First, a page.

You Clumsy GIT

I recently ran into an issue when refactoring a project, in which the compiler was reporting an error that a method had insufficient arguments.  Using Ctrl + clicking to drill through the code clearly showed a parameterless overload.  Error insight also seemed to be off exactly one line.

Rearranging the methods within the unit didn’t change the outcome, but it showed that after a particular line there was an issue, because Ctrl + clicking on a local variable no longer jumped to it’s declaration, but one line above.

Using NotePad++ to show all control characters, there didn’t seem to be anything other than the normal <CR><LF> characters at the end of each line.  Once we performed a conversion to Mac/Unix format and back to Windows in NotePad++, the issue was resolved.  It appears that GIT must have changed an EOLN marker at some point and we simply didn’t notice it in Notepad++.

4 Responses to “You Clumsy GIT”

  1. Bill Meyer Says:

    I had a similar experience a couple of years ago, but without GIT, which I do not use. As I recall, the compiler was not confused by it, but ModelMaker Code Explorer stumbled over it. It turned out that a single character in the file had been changed to something–I do not now recall what–which left MMX befuddled, but was not significant to the compiler.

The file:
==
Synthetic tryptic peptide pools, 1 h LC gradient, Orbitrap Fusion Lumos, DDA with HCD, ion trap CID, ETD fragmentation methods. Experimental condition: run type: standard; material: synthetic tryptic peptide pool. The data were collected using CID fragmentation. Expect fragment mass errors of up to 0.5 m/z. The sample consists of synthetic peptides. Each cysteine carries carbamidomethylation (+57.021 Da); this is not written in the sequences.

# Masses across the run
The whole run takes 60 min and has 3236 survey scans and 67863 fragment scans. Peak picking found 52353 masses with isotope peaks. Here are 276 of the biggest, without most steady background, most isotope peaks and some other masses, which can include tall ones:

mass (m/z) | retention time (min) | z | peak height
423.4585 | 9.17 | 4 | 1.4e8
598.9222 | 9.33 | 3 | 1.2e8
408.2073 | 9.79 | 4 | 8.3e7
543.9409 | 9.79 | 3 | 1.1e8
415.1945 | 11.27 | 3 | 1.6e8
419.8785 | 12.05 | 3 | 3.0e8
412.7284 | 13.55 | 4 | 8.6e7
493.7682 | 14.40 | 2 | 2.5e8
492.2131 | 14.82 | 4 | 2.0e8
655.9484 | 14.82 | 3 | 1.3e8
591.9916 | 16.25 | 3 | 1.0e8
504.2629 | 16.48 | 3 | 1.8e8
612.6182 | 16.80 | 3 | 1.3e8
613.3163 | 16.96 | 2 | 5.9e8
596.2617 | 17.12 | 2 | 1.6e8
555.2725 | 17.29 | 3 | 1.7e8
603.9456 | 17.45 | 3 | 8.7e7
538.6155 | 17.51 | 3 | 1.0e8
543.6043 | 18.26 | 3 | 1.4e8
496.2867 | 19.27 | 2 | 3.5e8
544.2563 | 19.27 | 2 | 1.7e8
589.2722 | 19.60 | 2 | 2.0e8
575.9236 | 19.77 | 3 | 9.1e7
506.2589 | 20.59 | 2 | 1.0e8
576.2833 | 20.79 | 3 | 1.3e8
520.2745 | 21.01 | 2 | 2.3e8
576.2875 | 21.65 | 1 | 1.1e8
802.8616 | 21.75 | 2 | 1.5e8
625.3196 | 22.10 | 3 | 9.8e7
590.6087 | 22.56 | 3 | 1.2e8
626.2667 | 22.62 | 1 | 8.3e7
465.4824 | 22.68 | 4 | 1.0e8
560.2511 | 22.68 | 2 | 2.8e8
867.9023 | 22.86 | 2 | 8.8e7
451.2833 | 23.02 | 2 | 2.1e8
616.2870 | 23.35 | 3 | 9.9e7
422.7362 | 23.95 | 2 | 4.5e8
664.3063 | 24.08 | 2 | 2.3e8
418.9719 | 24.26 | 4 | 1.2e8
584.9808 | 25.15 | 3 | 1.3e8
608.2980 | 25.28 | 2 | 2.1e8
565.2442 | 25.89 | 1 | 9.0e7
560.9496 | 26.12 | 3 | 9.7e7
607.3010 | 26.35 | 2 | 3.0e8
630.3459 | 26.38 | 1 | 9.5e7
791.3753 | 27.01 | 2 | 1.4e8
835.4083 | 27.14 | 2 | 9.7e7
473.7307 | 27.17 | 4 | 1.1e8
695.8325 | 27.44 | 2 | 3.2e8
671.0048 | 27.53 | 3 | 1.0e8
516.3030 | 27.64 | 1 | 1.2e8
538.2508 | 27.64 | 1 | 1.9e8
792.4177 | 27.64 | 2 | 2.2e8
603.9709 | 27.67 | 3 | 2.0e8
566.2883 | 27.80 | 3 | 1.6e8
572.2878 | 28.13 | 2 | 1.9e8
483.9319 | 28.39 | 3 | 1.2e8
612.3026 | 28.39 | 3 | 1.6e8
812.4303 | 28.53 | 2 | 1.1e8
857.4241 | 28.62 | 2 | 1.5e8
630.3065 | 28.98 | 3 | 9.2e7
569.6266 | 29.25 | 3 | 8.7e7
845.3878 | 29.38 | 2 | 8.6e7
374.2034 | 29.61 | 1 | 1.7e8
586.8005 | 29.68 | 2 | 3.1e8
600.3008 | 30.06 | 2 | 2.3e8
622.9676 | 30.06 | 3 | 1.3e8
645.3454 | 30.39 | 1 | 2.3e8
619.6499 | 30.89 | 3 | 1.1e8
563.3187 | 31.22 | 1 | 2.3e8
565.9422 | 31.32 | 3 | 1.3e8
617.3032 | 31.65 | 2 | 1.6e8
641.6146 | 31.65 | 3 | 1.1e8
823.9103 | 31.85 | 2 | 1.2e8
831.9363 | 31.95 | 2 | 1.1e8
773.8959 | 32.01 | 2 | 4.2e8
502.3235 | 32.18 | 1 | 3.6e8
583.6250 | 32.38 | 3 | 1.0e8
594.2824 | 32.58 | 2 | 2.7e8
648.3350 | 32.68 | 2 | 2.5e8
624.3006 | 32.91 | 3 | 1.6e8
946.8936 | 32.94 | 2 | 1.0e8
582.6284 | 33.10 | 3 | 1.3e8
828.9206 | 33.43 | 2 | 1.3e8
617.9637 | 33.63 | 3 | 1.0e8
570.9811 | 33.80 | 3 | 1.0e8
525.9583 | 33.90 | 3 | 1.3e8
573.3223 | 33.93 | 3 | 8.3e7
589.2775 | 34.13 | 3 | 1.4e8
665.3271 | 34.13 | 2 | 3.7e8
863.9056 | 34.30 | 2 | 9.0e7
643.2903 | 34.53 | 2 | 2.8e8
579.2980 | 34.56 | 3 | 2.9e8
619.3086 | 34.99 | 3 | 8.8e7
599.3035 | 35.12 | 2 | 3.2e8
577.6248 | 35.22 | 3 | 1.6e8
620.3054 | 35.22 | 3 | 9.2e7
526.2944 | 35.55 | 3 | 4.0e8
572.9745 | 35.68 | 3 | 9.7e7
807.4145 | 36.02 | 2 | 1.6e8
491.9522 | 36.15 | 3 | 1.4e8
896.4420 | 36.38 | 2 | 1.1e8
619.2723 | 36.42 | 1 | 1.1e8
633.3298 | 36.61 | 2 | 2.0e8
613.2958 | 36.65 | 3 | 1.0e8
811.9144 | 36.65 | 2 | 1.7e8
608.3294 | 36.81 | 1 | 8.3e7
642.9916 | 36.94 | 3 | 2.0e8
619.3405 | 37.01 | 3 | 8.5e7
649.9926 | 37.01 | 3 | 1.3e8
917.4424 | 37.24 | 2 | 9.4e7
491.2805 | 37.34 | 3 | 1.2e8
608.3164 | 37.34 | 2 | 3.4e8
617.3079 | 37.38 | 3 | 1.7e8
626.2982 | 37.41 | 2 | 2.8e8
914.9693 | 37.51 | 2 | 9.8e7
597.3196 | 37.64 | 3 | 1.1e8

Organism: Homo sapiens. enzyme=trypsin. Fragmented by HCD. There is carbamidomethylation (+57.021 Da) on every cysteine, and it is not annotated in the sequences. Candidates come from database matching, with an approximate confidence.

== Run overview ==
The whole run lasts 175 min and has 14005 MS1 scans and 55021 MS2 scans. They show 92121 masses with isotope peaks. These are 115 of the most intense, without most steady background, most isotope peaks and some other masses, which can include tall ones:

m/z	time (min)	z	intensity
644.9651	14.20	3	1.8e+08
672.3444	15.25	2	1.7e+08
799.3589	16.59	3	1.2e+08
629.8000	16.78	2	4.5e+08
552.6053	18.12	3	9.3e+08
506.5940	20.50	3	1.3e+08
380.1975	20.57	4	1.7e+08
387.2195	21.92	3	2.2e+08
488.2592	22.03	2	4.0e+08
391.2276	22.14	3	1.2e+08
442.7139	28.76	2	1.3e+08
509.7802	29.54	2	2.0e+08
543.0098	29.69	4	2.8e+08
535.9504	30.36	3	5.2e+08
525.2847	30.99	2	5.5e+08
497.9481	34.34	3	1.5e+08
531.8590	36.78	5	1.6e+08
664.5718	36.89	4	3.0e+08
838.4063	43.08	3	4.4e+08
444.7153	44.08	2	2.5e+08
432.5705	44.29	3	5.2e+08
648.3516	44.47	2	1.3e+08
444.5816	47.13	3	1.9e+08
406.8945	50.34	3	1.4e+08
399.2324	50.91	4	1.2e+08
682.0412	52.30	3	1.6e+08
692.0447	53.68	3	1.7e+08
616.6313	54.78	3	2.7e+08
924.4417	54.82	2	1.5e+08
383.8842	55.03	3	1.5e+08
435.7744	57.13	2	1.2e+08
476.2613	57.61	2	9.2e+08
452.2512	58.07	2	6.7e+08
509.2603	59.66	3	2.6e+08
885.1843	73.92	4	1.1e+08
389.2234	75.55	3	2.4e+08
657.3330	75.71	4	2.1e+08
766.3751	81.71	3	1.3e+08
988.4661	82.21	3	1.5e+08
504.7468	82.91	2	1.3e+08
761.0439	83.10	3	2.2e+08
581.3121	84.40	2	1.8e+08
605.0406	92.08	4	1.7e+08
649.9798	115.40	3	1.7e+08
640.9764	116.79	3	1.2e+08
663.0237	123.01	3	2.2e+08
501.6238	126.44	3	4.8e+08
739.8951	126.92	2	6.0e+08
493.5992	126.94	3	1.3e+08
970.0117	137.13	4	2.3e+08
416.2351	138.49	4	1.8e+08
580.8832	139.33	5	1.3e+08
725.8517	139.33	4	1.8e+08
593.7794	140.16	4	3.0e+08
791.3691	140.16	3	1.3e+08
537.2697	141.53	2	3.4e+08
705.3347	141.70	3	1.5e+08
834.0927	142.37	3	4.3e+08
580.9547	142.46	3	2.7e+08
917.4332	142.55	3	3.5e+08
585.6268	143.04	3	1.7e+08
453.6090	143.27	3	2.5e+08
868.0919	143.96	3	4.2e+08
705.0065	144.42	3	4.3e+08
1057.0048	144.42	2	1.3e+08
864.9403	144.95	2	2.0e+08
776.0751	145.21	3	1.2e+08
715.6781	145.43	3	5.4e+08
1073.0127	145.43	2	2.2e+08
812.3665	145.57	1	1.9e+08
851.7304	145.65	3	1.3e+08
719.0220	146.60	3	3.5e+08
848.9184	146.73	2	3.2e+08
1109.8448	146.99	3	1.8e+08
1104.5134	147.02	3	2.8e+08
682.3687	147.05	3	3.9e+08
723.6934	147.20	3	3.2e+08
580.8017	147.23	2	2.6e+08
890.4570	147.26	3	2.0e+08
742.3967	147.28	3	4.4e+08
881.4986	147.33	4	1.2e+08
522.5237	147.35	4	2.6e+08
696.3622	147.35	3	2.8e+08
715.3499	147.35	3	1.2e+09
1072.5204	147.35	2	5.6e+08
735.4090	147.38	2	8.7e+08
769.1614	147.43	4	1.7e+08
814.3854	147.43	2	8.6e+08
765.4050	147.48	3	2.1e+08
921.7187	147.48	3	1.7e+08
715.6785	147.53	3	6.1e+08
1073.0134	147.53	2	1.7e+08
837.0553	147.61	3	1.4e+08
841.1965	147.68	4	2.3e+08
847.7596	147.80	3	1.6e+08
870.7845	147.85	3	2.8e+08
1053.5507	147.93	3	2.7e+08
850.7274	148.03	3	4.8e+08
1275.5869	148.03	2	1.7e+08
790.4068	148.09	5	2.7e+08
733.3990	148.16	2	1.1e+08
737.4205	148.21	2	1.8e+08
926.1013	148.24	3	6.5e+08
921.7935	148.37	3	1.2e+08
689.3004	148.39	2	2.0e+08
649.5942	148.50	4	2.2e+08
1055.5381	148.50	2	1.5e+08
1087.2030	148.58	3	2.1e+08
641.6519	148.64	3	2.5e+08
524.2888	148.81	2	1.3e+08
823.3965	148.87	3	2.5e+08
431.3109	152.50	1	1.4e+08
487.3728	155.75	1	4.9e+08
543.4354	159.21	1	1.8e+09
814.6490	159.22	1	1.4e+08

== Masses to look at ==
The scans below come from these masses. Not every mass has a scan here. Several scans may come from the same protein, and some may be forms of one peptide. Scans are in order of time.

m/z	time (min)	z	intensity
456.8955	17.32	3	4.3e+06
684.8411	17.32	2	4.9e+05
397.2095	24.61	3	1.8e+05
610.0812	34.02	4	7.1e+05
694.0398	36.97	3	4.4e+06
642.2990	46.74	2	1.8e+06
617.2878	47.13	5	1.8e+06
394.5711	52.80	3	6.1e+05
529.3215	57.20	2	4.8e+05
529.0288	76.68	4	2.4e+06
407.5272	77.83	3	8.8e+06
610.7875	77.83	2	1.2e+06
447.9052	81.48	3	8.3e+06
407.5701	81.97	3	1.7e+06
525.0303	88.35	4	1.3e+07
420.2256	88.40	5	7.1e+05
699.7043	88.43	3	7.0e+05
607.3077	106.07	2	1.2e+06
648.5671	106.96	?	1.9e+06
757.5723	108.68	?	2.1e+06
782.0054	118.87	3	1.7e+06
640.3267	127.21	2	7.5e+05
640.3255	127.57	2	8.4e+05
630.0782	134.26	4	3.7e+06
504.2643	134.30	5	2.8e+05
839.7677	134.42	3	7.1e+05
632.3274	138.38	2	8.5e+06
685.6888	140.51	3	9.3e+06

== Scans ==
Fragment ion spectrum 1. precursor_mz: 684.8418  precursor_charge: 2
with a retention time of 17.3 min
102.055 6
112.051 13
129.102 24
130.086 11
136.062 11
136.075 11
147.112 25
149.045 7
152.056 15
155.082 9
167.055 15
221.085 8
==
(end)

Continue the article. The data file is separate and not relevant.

I think we found it that time with a hex editor, but I may be wrong on that.

  2. Pawel Says:

    Yup, that’s controlled by autocrlf variable.

  3. Chuck Norris Says:

    Set the property “autocrlf” to False if you a planing to use the git on Windows machines only.
    This means that git doesn’t chance the cr/lf.
    In mixed enviroments Window, Linux & IOS you should set “autocrlf” to True.

    File gitconfig:
    symlinks = false
    autocrlf = false // <= ****

    see also:

  4. Kevin P. Says:

    Some info on how Git manages line endings and how you can normalize them in your repositories.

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